Tammy - homage to old Hollywood glamour
I am fascinated by the old Hollywood glamour style. I like the dramatic use of light, props and pose to create this vaporous, impossibly beautiful images of the movie stars of the time. I have occasionally paid homage to the style using modern equipment and techniques, and generally feeling dissatisfied with the results. So yesterday I tried again, with Tammy, a lovely local model. What makes the style distinctive are these features, in no particular order:
· Lighting is the key component. In the 30s photographers like Hurrell used large movie style tungsten lamps equipped with a Fresnel lens. These fixtures are still available today, but their practical use is limited, as they are very heavy, consume lots of power and generate plenty of heat. Alternatives in the form of strobe Fresnel are made by some manufactures like Profoto. Norman modified an old tungsten can to contain a strobe, and called it the F10 fresnel – that’s what I used for this shoot – actually I only used the 250w modeling light, not the strobe itself to achieve shallow depth of field.
· Black and white images, with ortho film in the very early days, which gives reds, like lips, a dark tonality. Black and white can be successfully obtained today with digital processing, down to the level of grain and film type – although not for those old films from the 30s.
· Smooth skin – this was achieved by hand retouching the negative for hours until the desire effect was achieved. It’s much easier today with digital post-processing.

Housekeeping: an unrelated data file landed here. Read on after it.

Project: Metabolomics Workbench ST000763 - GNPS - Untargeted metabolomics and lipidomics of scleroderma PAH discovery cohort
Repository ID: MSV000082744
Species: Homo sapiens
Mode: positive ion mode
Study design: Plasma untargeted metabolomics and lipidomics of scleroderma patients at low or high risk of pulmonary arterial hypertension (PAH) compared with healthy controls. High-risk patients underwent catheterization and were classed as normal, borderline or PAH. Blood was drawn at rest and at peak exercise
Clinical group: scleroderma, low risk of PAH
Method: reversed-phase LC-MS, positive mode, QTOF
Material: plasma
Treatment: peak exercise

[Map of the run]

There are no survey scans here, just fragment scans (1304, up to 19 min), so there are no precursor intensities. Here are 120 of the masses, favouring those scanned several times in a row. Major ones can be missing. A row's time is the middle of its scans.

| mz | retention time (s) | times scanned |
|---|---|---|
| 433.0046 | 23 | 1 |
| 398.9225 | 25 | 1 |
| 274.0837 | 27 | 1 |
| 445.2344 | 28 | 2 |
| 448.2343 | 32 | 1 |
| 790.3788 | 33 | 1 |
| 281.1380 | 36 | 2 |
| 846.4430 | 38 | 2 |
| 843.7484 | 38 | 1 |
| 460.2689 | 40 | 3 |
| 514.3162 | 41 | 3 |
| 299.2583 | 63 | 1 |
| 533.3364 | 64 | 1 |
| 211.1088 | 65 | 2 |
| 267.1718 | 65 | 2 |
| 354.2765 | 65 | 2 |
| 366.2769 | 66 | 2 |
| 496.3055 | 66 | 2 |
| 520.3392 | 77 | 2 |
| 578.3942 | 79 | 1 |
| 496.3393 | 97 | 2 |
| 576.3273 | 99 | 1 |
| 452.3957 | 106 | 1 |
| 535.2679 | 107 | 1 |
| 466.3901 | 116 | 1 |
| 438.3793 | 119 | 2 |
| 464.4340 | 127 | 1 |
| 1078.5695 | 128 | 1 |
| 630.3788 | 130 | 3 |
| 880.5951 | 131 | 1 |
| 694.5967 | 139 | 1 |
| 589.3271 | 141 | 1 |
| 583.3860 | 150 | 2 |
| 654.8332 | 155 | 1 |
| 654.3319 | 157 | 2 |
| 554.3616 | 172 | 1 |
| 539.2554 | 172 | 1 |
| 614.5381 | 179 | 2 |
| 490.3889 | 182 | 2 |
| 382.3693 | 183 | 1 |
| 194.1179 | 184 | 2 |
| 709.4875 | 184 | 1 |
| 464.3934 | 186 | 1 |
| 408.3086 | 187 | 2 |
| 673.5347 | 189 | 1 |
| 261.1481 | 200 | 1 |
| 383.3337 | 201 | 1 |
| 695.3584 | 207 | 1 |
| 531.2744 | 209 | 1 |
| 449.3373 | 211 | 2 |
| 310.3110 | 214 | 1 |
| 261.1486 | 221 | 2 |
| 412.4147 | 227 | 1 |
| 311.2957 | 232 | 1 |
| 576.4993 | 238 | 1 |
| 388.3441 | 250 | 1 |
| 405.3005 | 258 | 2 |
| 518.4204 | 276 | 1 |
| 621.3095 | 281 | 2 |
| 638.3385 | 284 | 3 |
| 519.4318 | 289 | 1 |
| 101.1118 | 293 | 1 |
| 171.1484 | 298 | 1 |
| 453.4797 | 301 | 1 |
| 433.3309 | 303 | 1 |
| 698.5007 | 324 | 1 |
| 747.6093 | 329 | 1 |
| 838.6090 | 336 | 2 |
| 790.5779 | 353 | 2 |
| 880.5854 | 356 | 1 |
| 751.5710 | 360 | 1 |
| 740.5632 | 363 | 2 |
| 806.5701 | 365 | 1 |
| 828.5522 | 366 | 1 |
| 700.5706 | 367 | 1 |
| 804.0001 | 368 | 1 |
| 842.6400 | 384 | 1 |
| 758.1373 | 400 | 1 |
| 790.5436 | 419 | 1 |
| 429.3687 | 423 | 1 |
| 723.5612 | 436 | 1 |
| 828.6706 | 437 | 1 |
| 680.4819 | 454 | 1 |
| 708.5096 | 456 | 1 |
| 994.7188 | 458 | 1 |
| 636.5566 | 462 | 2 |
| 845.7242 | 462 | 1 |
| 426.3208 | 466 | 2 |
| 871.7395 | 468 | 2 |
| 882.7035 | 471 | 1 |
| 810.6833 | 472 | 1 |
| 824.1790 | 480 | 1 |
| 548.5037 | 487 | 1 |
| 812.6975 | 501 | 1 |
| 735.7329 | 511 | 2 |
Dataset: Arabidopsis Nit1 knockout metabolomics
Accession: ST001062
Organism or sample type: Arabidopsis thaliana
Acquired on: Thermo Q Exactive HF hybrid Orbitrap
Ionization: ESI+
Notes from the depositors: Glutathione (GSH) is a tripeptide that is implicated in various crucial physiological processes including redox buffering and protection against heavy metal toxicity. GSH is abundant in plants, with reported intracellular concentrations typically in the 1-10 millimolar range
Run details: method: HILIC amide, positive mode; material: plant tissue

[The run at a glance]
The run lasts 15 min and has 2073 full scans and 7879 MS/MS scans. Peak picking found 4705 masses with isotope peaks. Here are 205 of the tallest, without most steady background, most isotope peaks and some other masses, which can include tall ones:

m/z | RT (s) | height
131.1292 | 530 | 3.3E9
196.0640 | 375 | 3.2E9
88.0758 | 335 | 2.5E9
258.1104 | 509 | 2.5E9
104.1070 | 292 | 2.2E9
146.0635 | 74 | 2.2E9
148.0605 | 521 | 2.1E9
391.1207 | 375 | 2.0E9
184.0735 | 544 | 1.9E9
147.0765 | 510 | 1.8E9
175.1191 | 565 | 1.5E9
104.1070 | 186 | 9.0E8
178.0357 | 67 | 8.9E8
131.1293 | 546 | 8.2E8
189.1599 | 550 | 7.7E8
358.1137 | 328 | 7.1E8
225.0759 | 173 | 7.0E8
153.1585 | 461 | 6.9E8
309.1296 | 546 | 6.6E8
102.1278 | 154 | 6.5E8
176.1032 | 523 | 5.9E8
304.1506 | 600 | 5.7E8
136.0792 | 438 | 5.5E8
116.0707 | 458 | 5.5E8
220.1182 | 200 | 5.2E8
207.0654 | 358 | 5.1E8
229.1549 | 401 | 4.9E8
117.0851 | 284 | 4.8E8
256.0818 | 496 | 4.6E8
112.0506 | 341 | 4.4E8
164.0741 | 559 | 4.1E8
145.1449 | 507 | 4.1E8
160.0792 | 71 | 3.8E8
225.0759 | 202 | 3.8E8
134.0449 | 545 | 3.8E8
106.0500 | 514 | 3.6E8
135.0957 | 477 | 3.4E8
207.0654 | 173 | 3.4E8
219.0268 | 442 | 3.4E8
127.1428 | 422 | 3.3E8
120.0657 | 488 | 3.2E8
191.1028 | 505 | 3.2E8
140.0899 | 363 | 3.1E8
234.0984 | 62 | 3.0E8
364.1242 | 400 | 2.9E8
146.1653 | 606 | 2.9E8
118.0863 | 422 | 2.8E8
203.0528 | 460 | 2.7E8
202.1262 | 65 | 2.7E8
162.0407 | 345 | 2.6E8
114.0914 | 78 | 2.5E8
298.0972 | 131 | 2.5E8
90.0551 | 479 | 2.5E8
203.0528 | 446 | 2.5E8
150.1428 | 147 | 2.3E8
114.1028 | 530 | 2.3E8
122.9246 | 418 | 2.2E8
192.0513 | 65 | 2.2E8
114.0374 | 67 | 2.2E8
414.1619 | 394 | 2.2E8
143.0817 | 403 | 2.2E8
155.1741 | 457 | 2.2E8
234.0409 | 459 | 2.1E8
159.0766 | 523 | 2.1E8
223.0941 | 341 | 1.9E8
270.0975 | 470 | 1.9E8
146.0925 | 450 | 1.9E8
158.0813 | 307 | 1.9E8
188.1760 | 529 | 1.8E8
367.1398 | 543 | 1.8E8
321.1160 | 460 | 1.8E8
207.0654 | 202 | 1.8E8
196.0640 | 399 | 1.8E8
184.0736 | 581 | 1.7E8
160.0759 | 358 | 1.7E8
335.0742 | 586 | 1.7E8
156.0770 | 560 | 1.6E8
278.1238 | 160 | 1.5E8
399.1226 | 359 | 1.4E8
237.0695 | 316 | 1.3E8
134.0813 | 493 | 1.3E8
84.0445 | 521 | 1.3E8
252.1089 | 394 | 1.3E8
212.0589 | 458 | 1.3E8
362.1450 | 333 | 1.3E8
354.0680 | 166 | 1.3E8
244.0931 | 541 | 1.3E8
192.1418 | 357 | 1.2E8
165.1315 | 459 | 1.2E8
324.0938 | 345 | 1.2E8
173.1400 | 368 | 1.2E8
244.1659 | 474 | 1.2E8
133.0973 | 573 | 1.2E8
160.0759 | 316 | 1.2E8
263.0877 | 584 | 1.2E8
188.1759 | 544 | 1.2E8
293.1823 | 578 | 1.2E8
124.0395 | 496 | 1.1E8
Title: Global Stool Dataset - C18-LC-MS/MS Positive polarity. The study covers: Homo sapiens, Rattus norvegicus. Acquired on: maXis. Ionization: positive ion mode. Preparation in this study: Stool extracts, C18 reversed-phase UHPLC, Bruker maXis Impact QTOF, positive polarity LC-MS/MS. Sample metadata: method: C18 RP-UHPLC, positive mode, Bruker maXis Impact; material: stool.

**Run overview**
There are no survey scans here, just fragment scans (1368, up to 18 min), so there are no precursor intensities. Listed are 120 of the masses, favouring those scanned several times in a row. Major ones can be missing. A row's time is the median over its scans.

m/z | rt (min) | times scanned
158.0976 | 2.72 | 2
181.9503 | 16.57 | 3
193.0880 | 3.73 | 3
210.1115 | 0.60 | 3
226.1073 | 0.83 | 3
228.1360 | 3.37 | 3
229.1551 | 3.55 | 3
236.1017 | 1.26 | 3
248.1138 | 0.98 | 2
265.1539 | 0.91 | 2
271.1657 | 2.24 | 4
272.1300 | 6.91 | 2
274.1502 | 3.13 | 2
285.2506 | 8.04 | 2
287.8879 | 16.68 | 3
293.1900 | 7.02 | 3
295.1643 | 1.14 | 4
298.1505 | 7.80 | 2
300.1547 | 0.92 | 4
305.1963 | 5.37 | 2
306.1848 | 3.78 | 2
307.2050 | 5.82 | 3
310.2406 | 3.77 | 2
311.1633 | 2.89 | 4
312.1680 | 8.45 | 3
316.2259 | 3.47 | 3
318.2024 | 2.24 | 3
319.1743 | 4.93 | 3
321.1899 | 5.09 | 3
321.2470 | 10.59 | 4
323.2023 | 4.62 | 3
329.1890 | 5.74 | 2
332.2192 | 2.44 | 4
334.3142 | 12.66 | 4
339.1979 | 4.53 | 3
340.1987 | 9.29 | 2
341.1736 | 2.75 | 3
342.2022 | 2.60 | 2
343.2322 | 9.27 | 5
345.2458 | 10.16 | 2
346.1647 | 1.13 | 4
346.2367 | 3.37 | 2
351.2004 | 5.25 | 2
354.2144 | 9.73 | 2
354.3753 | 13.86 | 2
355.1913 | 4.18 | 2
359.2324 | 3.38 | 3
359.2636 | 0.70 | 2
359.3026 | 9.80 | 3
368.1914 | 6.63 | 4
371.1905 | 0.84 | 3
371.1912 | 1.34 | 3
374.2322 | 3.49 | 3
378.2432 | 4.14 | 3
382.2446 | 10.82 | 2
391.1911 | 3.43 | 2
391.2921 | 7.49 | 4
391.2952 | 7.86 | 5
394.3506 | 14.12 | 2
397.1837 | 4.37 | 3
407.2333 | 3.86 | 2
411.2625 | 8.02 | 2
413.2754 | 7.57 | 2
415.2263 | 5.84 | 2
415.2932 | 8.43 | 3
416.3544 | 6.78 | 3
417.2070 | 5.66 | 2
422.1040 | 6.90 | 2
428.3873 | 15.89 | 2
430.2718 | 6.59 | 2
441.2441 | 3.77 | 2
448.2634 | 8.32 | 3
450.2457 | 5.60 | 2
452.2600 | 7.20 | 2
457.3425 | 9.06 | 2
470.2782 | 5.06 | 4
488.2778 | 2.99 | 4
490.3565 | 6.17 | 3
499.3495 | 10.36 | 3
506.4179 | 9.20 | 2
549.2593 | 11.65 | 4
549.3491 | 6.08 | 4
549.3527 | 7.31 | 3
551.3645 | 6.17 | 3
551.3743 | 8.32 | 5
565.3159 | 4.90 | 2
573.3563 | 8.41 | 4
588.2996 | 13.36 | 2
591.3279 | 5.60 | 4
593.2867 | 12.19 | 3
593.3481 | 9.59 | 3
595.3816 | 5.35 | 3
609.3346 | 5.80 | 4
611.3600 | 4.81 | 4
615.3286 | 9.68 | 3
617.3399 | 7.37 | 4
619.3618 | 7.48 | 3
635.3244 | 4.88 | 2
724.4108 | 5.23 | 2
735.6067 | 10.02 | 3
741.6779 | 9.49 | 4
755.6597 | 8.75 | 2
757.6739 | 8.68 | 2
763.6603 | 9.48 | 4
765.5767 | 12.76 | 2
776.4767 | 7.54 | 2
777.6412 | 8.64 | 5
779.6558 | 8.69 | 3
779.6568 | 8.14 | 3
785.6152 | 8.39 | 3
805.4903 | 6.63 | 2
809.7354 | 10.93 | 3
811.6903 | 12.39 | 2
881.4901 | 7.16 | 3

· Use of a large camera and negative, 8×10, and slow lenses, which give a very shallow depth of field- this is doable today shooting with 35mm wide open with a fast lens, although the results are not exactly identical. Digital processing can be added to modify depth of field, with only modest success.
· Makeup, pose, wardrobe and props – very important to achieve the look of the 30s.
So, for the images below I used a Normal F10 strobe Fresnel as the key light, but only the modeling light, not the flash itself. This is a fairly low power lamp of about 250w. I had to shoot at f/2.8 and 1/30 sec or so. This forced me to use a tripod to avoid camera motion. There was a hair light, a 650w Lowell strobe, which was difficult to control because it was (much) more powerful than the key light and it has no dimmer. So I moved it as high up as my ceiling allows, and I don’t think I did a great job controlling it. Finally I had a 250w Home Depot working light run thru a home made cookie to break the white seamless and produce the pattern on the background. We shot in my home studio, the garage, which was quite hot because of the summer like temperatures outside and all the hear generated 1,000 watts of lights. I’ve got lots to learn, but this is a good stop in that direction!